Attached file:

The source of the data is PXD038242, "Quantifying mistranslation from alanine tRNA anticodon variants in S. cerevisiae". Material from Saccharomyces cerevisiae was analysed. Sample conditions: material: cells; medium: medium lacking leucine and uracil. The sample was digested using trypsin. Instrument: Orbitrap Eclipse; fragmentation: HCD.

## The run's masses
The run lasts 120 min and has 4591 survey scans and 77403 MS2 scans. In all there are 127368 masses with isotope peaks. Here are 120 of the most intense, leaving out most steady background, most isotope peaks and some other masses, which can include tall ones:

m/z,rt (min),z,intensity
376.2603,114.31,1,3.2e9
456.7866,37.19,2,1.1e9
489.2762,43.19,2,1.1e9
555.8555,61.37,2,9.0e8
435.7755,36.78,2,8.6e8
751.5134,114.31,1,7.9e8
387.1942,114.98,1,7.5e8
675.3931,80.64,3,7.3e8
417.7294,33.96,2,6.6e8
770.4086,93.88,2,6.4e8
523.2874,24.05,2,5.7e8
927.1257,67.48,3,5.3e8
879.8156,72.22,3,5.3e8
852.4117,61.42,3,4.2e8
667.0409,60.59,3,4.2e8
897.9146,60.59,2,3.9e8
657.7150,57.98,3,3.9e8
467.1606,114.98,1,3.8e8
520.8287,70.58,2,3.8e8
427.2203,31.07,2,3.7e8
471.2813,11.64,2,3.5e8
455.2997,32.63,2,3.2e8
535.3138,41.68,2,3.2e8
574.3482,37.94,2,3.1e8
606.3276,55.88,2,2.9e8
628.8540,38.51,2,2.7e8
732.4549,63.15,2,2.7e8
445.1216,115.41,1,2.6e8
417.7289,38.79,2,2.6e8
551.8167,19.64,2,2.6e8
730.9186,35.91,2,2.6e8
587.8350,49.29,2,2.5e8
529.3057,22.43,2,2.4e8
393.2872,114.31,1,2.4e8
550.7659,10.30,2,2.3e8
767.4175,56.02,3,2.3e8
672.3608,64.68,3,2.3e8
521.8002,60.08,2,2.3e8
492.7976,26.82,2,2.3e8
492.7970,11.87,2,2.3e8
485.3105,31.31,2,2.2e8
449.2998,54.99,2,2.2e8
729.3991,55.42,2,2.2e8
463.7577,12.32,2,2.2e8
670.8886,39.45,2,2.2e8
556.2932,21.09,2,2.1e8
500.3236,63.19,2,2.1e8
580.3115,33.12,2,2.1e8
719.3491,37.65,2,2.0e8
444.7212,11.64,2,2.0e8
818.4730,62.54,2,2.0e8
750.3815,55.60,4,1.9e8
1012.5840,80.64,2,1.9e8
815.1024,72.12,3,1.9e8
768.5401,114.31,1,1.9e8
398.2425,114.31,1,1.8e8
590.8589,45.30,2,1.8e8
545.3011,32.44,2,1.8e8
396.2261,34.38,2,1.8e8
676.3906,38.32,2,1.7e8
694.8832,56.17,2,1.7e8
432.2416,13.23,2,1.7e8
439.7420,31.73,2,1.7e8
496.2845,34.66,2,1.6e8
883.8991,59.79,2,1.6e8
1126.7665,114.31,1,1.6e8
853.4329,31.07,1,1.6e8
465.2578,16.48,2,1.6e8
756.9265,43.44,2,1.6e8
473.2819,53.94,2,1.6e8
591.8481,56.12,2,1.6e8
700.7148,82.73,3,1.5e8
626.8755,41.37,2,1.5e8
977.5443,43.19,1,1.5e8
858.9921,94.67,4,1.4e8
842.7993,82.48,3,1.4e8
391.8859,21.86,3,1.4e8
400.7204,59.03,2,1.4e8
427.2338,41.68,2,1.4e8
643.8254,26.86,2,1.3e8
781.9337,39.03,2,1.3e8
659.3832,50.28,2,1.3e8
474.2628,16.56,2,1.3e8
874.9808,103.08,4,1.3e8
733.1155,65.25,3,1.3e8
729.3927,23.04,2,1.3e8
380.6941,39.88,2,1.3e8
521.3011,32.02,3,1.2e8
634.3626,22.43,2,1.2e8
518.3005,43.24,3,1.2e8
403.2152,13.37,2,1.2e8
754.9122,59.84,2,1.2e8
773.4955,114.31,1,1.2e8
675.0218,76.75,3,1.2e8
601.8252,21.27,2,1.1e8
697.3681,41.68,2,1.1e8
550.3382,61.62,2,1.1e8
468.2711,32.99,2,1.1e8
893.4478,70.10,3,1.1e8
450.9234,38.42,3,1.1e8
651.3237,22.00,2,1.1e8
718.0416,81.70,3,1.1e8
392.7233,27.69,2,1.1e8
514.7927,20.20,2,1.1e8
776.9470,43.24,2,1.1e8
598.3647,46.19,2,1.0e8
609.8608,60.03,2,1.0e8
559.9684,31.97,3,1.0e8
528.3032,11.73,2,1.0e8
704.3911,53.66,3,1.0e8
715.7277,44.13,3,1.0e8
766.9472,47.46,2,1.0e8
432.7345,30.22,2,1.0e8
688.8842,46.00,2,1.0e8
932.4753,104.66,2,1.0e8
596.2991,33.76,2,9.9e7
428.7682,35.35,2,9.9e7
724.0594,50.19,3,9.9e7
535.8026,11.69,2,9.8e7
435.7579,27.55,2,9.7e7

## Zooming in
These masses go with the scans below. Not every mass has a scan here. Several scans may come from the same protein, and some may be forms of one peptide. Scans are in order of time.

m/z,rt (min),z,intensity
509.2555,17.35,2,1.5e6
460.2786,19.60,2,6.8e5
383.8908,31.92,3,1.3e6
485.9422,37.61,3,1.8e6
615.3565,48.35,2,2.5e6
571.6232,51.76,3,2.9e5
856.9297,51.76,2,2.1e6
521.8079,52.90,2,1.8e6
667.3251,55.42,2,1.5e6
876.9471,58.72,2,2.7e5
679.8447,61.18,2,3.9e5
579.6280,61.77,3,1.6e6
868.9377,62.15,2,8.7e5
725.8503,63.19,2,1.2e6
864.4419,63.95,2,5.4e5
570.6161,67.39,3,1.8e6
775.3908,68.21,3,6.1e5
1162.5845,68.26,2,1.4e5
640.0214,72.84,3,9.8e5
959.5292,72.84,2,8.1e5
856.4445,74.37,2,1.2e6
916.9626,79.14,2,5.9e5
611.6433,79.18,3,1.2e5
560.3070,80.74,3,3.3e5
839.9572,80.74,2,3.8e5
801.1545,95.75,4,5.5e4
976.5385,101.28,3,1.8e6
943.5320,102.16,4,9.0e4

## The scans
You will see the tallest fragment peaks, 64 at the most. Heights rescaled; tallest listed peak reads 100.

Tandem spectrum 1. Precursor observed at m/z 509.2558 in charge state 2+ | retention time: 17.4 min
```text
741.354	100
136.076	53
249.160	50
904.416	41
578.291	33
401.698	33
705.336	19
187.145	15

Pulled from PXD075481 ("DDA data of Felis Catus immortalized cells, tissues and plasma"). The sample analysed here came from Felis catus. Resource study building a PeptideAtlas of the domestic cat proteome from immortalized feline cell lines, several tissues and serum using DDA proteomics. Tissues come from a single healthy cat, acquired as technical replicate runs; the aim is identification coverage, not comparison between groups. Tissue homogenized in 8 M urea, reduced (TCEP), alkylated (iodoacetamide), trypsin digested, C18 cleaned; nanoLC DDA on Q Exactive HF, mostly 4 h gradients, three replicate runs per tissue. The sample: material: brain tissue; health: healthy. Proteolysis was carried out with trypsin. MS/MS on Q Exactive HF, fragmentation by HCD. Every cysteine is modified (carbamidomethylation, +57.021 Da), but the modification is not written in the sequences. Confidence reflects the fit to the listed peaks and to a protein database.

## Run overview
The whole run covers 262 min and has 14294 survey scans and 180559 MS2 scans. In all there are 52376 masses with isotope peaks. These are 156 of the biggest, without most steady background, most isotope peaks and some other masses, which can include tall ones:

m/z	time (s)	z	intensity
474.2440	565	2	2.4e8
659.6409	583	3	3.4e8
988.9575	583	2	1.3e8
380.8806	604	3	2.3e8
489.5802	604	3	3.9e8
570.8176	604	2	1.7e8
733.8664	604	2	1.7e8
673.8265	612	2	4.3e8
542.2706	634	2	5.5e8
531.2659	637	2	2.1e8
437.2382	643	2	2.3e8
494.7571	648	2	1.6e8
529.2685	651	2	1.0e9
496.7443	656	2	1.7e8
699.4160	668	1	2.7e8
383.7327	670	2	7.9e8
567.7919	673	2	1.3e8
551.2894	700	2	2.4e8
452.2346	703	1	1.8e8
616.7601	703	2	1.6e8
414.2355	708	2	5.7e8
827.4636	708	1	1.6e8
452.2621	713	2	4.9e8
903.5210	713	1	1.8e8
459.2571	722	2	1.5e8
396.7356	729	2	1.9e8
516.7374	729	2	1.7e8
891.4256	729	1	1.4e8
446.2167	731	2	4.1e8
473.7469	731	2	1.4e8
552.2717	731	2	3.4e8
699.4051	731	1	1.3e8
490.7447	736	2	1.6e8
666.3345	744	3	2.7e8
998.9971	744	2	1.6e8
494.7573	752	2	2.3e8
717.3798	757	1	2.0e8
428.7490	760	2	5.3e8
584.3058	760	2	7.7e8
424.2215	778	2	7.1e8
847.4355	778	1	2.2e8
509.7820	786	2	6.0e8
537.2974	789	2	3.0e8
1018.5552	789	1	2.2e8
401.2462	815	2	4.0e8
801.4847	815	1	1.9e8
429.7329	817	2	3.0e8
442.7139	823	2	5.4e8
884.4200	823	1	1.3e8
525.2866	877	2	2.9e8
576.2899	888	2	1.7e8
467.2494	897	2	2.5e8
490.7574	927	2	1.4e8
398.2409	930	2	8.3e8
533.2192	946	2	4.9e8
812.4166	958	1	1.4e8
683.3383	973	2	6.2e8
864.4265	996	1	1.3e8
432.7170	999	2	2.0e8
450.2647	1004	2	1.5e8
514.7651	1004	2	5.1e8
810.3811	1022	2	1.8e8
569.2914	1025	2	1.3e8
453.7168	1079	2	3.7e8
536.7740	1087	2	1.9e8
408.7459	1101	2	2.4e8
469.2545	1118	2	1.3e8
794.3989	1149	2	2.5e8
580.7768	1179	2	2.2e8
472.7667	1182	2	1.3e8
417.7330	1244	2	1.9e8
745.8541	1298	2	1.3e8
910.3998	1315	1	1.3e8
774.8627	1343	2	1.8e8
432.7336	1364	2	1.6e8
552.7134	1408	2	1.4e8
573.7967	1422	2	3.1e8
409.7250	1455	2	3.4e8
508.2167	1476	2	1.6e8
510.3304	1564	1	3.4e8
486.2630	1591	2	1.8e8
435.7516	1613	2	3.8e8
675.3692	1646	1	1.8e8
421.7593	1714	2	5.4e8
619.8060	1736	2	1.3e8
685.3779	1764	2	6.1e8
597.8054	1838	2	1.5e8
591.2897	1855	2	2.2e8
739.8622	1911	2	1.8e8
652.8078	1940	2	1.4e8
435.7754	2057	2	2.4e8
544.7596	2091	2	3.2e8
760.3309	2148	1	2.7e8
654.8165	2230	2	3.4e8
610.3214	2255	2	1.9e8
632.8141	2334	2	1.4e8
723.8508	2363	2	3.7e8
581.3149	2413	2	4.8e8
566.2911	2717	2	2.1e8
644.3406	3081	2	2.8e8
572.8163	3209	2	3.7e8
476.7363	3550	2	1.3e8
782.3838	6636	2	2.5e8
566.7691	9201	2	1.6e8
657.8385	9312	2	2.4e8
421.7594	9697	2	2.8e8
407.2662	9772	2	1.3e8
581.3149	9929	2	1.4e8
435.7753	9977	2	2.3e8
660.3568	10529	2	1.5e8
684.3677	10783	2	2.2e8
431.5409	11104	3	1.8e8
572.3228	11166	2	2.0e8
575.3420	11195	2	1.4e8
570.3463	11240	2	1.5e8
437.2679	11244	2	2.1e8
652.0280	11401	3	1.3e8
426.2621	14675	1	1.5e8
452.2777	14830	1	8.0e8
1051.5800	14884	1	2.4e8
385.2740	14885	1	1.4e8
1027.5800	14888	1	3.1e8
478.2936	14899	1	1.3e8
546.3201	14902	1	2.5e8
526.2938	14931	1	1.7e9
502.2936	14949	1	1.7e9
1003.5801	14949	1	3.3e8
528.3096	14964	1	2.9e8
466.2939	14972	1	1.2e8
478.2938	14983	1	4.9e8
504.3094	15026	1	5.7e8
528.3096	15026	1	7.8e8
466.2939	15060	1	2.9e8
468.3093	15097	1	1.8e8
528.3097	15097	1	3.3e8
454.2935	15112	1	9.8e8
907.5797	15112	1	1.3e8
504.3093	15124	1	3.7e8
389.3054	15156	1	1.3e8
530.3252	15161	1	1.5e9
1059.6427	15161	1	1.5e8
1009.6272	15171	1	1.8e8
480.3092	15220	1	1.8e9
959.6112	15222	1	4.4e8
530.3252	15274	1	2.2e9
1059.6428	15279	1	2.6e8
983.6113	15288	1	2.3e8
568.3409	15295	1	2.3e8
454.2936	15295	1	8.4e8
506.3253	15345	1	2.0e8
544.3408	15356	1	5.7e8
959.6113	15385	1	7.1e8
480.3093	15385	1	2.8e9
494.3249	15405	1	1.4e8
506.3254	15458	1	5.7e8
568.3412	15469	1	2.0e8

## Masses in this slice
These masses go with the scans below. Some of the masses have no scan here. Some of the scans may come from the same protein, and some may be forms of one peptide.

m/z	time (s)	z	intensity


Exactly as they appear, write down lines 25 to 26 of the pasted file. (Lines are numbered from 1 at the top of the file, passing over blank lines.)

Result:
471.2813,11.64,2,3.5e8
455.2997,32.63,2,3.2e8